Sanjay Leela Bhansali - the name is synonymous with magnificence. Ram Leela, SLB's version of William Shakespeare's universal love story Romeo and Juliet, is a painting that moves on a huge canvas. Picturesque, colourful, passionate and dramatic, it portrays a sublime love between a boy and a girl who belong to different castes. The flipside is some climactic changes in the story which turn out to be an exercise in futility.
The Saneras and Rajadis are two communities of a fantasy town in modern Gujarat. Ranveer Singh's Ram is a Rajadi who is Casanova's new avatar. Even as he moves through the streets, maidens drool over his enviable Greek-God physique.
Deepika Padukone, on the other street, is a Sanera lass who falls in love with Ram without any great attempt on his part.
But it is due to these two actors who deliver a rock-solid performance that the first half becomes powerful and carries the audience with them when they elope, leaving behind both the communities with murdered leaders and burning for vengeance.
Though the story is centuries old and repeated much too often to reveal any new facet, SLB's prowess lies in extracting mind-blowing performances from these two lead actors. Their love scenes set the screen afire and when they are separated, Deepika Padukone's scream 'Ram' reverberates through the theatre and slices through your heart. When Ram jumps into the river to swim across to the other bank to save Leela, you feel that SLB has finally lost it. But the cinematic vision of a helpless Ram struggling in the waters to save his lover leaves you gasping at the sheer brilliance of the imagery.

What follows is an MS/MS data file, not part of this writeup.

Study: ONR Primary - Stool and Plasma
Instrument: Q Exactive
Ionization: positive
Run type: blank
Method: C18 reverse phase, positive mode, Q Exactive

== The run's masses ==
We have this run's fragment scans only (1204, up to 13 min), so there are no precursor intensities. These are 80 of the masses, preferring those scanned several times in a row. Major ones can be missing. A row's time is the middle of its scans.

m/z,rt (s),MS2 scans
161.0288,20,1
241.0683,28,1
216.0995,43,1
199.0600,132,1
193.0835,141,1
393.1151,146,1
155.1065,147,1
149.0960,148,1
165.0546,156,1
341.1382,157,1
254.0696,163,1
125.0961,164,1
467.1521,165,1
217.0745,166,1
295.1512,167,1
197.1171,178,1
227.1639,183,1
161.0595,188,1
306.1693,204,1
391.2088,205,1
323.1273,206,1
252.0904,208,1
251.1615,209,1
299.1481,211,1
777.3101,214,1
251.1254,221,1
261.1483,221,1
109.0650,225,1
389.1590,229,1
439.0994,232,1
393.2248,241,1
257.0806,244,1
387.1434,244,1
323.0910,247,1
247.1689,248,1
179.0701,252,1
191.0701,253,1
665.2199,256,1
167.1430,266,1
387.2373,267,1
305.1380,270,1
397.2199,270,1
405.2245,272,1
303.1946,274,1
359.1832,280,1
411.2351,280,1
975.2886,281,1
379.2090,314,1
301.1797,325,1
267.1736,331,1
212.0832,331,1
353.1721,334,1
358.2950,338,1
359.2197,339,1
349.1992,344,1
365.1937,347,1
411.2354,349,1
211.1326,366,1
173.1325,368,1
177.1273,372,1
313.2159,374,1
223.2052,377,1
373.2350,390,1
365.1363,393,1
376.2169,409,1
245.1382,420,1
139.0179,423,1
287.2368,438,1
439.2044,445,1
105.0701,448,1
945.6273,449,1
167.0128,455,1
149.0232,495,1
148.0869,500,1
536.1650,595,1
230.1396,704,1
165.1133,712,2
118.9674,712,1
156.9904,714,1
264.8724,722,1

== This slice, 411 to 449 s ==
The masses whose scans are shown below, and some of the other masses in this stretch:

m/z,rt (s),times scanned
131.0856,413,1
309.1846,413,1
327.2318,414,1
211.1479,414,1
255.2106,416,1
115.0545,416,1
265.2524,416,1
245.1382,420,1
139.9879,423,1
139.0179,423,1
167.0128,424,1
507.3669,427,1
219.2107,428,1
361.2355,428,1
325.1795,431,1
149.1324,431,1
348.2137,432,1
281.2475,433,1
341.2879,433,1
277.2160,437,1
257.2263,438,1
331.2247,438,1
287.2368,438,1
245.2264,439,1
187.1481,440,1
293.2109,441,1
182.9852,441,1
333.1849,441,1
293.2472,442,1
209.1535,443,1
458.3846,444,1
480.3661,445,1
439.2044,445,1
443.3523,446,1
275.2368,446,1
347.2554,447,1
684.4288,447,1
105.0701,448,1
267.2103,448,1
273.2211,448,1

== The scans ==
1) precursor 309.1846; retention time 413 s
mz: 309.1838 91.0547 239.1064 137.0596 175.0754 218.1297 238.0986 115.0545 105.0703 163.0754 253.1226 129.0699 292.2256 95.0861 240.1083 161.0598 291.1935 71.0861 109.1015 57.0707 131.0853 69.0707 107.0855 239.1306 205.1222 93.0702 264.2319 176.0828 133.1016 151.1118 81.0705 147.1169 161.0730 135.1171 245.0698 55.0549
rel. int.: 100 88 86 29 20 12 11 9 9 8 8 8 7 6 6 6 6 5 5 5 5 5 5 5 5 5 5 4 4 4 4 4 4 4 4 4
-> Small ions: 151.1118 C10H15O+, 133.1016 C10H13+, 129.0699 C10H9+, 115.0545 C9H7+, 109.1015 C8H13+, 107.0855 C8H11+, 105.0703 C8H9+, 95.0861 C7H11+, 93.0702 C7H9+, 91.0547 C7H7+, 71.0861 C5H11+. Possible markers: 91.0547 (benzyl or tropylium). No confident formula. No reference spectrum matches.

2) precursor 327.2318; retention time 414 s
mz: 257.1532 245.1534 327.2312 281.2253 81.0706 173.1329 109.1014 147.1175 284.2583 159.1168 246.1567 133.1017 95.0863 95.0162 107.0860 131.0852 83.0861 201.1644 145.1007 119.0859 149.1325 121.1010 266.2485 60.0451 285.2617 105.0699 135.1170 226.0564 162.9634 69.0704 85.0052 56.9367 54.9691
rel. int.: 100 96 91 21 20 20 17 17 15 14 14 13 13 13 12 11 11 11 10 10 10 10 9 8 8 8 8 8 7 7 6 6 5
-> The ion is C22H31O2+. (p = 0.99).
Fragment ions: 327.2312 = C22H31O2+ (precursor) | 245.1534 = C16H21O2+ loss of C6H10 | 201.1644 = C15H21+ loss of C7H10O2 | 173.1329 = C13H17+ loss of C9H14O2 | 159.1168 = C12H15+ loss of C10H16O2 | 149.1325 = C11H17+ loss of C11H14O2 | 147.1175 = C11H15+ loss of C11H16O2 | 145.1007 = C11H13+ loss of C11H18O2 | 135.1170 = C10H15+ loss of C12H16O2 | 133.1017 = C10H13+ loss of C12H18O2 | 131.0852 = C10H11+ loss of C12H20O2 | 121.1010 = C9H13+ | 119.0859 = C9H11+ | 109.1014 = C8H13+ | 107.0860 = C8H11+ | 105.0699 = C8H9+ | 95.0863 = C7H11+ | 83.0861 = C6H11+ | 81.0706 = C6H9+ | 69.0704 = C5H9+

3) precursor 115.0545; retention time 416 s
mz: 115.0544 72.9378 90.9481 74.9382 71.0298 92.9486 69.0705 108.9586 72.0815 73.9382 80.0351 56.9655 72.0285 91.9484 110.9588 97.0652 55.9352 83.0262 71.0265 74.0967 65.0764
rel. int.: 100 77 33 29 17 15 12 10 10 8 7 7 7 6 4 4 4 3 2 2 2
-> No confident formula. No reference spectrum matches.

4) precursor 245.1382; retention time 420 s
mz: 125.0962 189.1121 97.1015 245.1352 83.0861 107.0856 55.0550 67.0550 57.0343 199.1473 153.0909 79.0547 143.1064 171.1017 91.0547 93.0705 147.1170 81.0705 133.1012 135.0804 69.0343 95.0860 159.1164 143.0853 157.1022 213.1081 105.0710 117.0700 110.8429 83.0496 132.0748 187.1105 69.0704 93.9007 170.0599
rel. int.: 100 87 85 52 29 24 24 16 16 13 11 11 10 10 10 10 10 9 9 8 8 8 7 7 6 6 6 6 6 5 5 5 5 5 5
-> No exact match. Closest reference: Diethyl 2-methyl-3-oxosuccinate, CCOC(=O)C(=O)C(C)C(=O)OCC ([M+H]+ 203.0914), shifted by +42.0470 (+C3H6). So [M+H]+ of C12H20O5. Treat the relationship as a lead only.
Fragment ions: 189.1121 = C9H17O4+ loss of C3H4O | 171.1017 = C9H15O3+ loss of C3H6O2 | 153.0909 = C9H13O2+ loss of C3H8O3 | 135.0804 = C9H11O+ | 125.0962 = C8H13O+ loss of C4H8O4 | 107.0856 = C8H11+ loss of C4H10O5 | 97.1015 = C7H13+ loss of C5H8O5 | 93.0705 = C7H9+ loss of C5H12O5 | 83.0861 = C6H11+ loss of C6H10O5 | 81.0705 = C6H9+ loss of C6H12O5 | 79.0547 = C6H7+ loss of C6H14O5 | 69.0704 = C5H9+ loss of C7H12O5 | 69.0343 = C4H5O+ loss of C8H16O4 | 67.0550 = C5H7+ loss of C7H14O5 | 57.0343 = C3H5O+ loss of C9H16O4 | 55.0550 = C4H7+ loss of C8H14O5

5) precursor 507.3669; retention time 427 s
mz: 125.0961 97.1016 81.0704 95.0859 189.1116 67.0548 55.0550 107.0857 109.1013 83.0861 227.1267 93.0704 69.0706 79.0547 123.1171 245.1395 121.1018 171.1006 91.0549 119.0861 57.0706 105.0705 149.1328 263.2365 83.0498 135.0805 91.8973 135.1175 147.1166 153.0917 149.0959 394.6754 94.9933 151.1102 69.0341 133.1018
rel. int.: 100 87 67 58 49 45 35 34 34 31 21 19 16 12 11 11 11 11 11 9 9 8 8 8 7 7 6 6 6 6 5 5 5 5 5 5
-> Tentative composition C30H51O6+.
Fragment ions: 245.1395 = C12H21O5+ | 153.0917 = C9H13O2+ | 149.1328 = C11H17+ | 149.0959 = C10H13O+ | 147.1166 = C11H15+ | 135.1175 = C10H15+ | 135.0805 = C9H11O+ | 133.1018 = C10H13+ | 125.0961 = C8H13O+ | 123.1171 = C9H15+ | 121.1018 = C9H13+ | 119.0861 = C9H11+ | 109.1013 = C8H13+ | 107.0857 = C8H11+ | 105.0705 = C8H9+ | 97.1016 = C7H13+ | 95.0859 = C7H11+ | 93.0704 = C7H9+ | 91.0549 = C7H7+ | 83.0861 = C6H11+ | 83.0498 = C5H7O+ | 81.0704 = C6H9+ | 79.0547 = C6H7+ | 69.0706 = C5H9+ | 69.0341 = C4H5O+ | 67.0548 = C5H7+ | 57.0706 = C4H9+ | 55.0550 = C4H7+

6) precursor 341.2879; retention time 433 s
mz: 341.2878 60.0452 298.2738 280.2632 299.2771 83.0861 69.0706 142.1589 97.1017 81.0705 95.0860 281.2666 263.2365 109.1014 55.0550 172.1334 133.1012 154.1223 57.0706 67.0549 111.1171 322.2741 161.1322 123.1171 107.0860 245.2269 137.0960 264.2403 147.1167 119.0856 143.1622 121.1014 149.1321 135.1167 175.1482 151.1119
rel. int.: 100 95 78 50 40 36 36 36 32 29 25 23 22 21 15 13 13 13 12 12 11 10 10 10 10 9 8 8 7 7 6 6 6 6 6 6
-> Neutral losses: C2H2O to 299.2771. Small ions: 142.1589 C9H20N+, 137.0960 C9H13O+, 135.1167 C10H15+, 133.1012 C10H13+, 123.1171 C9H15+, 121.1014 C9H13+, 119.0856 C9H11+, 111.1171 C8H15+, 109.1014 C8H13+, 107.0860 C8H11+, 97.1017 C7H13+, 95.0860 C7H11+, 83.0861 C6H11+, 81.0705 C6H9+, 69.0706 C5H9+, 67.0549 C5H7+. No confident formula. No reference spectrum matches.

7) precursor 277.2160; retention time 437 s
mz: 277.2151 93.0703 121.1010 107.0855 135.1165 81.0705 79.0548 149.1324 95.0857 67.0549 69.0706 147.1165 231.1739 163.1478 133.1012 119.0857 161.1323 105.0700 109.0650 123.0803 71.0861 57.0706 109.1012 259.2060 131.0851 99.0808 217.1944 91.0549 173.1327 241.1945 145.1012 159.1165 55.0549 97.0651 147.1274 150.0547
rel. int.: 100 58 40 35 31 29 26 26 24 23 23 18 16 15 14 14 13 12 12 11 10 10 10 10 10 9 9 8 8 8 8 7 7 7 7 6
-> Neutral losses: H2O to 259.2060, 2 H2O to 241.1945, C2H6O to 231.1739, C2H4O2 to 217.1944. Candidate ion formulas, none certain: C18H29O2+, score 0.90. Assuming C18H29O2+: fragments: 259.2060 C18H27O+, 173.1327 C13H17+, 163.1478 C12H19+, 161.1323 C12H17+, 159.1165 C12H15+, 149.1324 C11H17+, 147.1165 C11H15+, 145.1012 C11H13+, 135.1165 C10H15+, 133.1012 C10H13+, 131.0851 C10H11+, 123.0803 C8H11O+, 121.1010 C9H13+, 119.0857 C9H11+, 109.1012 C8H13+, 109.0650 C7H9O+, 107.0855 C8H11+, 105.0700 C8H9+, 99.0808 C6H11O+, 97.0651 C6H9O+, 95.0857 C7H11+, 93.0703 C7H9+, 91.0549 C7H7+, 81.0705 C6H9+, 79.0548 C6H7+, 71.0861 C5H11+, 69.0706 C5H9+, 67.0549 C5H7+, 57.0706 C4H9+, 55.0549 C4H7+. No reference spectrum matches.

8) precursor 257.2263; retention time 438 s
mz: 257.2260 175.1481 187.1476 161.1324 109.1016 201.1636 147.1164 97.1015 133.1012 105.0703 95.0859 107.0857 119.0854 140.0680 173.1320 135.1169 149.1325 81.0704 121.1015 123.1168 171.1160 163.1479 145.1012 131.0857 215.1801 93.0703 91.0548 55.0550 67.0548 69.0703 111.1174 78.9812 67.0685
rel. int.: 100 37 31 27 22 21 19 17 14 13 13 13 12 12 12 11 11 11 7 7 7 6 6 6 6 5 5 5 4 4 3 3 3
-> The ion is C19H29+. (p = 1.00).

SLB however stretches the separation too long. Perhaps the editor should have been allowed greater freedom - that might have helped the film to earn much, much more. The crowning of Leela as the godmother of the Sanera clan is far-fetched and does nothing to uplift the fast-drowning screenplay. So much so that the audience finally prays to God that Ram Leela kill each other, if only to end their agony.
The music, composed by SLB himself is rich in Gujarati tradition and not easily forgettable. The lyrics lack the depth of his previous movies. 'Ishqyaun Dhishqyaun', a track designed to perhaps entice the young generation, however is a misfit in the entire milieu and is not something you would expect from Sanjay Leela Bhansali. It seems to be written to test a new writer's capabilities when SLB was on a holiday and the song had to be picturised in a hurry. It's like an alternative for an item song, which SLB does not need, and is completely ineffective.
The film has its moments - SLB can't make a totally bad film. Once you enter the rural world of Ram and Leela (where the only proof of it being 2013 are mobile phones and a DVD player), SLB forces you to leave the real world behind and jump headlong into one created by him specially for this movie.
So it's worth watching once, though you'd do better to give the climax a total miss.